13. 13. Figure 5: Which of the following customer review/ social media sites do Exhibit 7 consult for reviews about hotels and resorts? youMost frequently consulted social media and customer review sites Hotel Chatter Youtube Flickr Blogs Women Female Forbes Travel Guide Men Male AAA Tripadvisor Twitter Myspace Note: Respondents could select more than one information source. Facebook 0% 5% 10% 15% 20% 25% 30% percentage of respondentsResults relative attractiveness of other sources, there is no other clearBecause our purpose in this report is to explore the impact preferred source for business travel information search.of social media on evolving customer preferences within By contrast, leisure travelers cast a much wider net inthe hospitality industry, we present selected results that are determining where they will stay (Exhibit 6). As suggestedrelated to social media (both pre-purchase and post-stay), above, they look first to recommendations from friendsand how customers search for information related to hotels and family as the most used information source, especiallyduring their shopping experience. A subsequent report will for female travelers. Compared to business travel, a signifi-cover the remaining issues regarding desired hospitality cantly higher number of respondents employ search enginesinnovations. (notably, Google, Yahoo, and Bing), travel related websites, Information-search differences. The literature review and meta-search web-sites (such as Expedia, Priceline, andand qualitative research had indicated that individuals use Kayak) as possible information sources. In general, with thedifferent information sources when planning travel for busi- exception of hotels recommended by their organizations,ness and leisure purposes. In particular, researchers had in- and recommendations by business colleagues, a leisure trav-dicated that when planning for a leisure travel, a consumer is eler more frequently consults all other sources. These resultsmore likely to consult their friends and family (i.e., word-of- indicate that a leisure traveler typically uses many moremouth) compared to when the trip is for business. As shown sources for hotel information than do business travelers.in Exhibits 5 and 6, we found that the differences between Women’s due diligence. As a follow-up to the previousleisure and business travel are indeed considerable. questions, the respondents were asked to indicate which Business travelers clearly rely first on their company’s social media or customer review sites they consult whenrecommendations (perhaps because they are required to do searching for information about hotels. As shown in Exhibitso), although many check with search engines (Exhibit 5). 7, women are significantly more likely to read a review onAnalyzing the results for business travel, it is clear that there TripAdvisor compared to men. While women are equallyare minimal differences due to gender when searching for likely to read both professional reviews (e.g., AAA) and cus-information. Furthermore, it appears that approximately 40 tomer reviews (e.g., TripAdvisor), men are more likely to relypercent of travelers select the hotels recommended by their on the professional reviews. It is also interesting to note thatorganizations. While there are slight differences between the Forbes Travel Guide, a well established professional reviewCornell Hospitality Report • December 2010 • www.chr.cornell.edu 13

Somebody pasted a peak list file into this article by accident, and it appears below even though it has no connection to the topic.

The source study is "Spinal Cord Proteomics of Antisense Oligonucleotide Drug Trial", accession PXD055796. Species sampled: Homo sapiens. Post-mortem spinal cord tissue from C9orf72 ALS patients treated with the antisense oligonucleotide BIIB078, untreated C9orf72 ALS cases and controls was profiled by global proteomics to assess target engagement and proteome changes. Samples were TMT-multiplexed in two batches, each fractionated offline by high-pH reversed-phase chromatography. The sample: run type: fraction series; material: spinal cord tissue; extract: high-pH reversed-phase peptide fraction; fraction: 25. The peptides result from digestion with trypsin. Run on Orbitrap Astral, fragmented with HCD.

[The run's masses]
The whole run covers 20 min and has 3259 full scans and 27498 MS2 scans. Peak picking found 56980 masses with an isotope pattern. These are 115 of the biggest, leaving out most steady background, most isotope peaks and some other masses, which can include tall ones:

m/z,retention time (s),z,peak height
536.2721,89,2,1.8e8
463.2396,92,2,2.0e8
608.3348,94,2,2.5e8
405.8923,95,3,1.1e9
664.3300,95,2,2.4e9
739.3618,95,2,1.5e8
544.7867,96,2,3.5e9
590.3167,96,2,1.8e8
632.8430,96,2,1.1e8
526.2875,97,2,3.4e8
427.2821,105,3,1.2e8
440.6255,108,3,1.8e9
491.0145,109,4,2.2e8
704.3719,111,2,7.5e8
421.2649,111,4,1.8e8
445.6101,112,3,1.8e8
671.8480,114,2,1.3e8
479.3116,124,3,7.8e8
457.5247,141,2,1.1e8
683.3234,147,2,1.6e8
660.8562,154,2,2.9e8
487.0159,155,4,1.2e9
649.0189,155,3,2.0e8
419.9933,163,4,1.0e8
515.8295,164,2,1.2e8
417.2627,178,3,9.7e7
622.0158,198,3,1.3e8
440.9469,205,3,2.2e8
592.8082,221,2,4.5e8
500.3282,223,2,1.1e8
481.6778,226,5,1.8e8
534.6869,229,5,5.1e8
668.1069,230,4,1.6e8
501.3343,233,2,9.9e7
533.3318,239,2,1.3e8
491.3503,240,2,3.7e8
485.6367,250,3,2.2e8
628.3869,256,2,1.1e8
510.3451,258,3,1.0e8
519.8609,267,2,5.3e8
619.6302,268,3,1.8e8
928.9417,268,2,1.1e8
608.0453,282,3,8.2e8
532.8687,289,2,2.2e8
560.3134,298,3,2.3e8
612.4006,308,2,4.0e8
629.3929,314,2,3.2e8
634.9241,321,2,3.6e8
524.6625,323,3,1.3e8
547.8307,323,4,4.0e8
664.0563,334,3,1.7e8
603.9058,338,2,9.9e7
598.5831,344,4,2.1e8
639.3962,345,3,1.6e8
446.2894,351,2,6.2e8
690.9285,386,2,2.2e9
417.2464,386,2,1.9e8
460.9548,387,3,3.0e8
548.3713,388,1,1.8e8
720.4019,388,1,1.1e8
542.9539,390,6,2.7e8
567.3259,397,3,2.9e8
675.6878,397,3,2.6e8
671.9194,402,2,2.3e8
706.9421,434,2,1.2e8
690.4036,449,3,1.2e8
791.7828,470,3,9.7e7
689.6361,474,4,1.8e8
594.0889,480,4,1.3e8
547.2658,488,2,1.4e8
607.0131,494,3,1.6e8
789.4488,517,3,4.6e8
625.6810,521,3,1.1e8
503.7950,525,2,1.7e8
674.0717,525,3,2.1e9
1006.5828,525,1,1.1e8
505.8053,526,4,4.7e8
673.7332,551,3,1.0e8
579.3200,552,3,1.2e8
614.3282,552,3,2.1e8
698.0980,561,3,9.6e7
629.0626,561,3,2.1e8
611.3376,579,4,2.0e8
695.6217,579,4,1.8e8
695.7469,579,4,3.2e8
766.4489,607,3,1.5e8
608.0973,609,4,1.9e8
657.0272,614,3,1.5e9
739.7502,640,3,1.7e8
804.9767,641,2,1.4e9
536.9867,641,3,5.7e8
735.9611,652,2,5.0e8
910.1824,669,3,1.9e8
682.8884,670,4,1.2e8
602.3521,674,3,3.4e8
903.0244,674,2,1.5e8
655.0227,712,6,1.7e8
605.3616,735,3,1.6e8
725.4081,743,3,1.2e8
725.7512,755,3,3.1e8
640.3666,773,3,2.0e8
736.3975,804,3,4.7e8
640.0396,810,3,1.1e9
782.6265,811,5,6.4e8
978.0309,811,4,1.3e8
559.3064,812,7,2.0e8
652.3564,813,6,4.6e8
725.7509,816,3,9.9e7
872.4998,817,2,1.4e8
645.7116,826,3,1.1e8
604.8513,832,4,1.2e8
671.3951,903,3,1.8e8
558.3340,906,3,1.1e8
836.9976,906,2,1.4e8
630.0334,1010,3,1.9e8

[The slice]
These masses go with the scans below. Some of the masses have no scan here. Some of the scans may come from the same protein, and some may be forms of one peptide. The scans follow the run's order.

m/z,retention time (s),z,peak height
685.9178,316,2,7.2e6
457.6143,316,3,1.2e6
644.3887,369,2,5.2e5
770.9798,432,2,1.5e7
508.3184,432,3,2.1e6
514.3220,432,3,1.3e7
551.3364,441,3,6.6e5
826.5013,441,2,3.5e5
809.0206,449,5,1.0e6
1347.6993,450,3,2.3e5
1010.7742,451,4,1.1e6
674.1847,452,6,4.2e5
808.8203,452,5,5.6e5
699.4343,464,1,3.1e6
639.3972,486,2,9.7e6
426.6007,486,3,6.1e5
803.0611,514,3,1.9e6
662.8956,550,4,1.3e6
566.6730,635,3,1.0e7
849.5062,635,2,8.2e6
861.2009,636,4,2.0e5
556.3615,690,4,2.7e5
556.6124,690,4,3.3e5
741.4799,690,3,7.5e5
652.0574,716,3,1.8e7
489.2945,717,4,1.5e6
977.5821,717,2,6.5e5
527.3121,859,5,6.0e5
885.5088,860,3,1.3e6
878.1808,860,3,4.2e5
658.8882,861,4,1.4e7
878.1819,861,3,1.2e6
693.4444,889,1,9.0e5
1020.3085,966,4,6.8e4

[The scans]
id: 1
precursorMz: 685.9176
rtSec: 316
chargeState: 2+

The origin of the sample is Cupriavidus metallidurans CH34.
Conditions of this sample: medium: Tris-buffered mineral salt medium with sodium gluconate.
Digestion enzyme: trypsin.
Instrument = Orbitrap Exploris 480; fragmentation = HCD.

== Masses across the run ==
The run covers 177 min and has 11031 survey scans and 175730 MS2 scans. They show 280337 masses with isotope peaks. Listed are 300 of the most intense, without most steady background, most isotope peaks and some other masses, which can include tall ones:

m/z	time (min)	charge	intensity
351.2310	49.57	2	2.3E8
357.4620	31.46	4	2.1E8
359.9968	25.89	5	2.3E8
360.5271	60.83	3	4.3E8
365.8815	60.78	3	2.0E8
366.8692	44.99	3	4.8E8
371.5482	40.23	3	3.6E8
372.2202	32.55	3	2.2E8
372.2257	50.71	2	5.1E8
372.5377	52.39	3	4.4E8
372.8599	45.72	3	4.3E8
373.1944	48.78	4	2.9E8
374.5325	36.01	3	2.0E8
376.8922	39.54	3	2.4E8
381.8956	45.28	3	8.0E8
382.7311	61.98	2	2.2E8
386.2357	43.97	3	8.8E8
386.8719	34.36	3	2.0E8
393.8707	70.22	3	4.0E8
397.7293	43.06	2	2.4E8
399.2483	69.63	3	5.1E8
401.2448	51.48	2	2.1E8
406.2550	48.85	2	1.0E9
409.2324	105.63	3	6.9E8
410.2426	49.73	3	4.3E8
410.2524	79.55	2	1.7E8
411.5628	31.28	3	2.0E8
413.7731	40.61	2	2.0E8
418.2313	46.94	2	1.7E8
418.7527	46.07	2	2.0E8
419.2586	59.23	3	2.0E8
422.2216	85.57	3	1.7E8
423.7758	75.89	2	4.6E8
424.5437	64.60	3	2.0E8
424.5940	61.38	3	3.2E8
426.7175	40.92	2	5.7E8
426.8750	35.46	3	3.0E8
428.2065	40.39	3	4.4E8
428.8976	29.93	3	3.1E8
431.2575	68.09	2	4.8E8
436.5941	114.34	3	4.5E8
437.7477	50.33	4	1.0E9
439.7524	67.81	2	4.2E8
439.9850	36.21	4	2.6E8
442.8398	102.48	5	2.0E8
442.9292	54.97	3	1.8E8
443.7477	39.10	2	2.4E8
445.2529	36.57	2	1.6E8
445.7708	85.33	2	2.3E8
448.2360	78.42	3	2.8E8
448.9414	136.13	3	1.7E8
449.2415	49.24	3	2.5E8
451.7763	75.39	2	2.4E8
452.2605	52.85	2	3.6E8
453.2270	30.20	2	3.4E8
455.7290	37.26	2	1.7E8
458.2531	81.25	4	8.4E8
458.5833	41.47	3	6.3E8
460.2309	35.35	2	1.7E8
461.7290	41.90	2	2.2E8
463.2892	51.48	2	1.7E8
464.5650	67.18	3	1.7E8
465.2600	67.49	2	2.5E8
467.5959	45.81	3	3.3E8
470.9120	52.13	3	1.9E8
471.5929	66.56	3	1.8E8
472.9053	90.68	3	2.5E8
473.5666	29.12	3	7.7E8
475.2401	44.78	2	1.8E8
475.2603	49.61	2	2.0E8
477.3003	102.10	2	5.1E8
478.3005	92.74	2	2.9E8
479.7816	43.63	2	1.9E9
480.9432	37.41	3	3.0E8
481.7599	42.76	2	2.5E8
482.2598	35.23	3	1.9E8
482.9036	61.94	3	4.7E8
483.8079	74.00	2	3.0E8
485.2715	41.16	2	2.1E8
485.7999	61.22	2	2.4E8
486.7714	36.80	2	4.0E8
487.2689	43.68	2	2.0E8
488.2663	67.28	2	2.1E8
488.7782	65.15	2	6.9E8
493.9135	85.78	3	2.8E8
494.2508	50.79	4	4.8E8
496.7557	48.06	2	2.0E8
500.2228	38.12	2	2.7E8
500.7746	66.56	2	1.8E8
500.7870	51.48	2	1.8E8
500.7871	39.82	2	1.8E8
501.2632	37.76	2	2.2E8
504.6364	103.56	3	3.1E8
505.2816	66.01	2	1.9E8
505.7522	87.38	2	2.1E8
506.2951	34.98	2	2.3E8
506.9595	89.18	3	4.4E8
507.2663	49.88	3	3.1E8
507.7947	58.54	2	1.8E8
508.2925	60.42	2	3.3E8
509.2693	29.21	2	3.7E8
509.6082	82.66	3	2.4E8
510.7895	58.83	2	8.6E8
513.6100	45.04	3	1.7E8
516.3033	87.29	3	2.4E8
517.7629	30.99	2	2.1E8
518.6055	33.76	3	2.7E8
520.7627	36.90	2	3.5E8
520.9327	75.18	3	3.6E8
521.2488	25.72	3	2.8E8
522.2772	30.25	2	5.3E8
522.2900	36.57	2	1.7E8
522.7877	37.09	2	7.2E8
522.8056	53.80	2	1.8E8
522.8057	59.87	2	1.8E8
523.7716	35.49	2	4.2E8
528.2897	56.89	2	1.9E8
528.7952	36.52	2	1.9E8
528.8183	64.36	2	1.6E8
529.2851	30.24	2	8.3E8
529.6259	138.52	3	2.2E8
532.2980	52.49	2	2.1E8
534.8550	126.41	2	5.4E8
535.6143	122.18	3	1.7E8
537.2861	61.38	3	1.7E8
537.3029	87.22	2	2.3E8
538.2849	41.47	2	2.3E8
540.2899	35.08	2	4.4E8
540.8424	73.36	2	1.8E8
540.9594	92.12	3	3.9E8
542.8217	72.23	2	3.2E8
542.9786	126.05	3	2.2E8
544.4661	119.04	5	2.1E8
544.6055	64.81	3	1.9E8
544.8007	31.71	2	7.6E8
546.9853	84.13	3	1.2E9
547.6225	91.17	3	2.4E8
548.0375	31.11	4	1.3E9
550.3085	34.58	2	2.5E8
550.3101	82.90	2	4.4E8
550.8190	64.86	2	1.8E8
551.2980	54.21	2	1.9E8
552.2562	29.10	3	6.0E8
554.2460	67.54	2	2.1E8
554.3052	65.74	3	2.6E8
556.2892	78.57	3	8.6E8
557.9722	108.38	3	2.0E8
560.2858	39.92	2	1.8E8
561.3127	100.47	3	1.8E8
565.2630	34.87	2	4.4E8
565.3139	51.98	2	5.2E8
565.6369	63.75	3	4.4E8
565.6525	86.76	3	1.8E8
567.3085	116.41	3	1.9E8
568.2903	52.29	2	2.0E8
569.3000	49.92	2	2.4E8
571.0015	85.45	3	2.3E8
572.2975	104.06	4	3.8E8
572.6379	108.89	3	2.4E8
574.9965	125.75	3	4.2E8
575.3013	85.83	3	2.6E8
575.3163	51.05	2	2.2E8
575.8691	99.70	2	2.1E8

14. 14. Figure 6a: During a typical hotel shopping experience, at what stage do you con Exhibiteach of the following sources of information? 8 information sources consulted in the early phase of a hotel purchase decision Tripadvisor Facebook Brand Website Early S Online Travel Agency Online Meta-Search site Online Search Engines 6b: During a typical hotel shopping experience, at what stage do you consult f6b: During a typical travelof information? Read a hotel shopping experience, at what stage do you consult the following sources bookof the following sources of information? 0 200 400 600 800 1,000 1,200 1,400 1,600 1,800 number of respondents padvisor Figure 6b: During a typical hotelof respondents # shopping experience, at what stage do you cipadvisor each of the following sources of information? Exhibit 9 acebook information sources consulted in the beginning and middle phases of a hotel purchase decisionFacebook Website Middle Stage Website Tripadvisor Middle stage Stage Middle l Agencyel Agency Facebook Early Stage early stage arch site Early Stageearch site Brand Website Midh Engines Online Travel Agencyh Engines Ear vel bookavel book Online Meta-Search site 0 200 400 600 800 1,000 1,200 1,400 1,600 1,800 0 Online Search Engines 200 400 600 800 1,000 1,200 1,400 1,600 1,800 # of respondents # of respondents Read a travel book 0 200 400 600 800 1,000 1,200 1,400 1,600 1,800 number of respondents # of respondents 14 The Center for Hospitality Research • Cornell University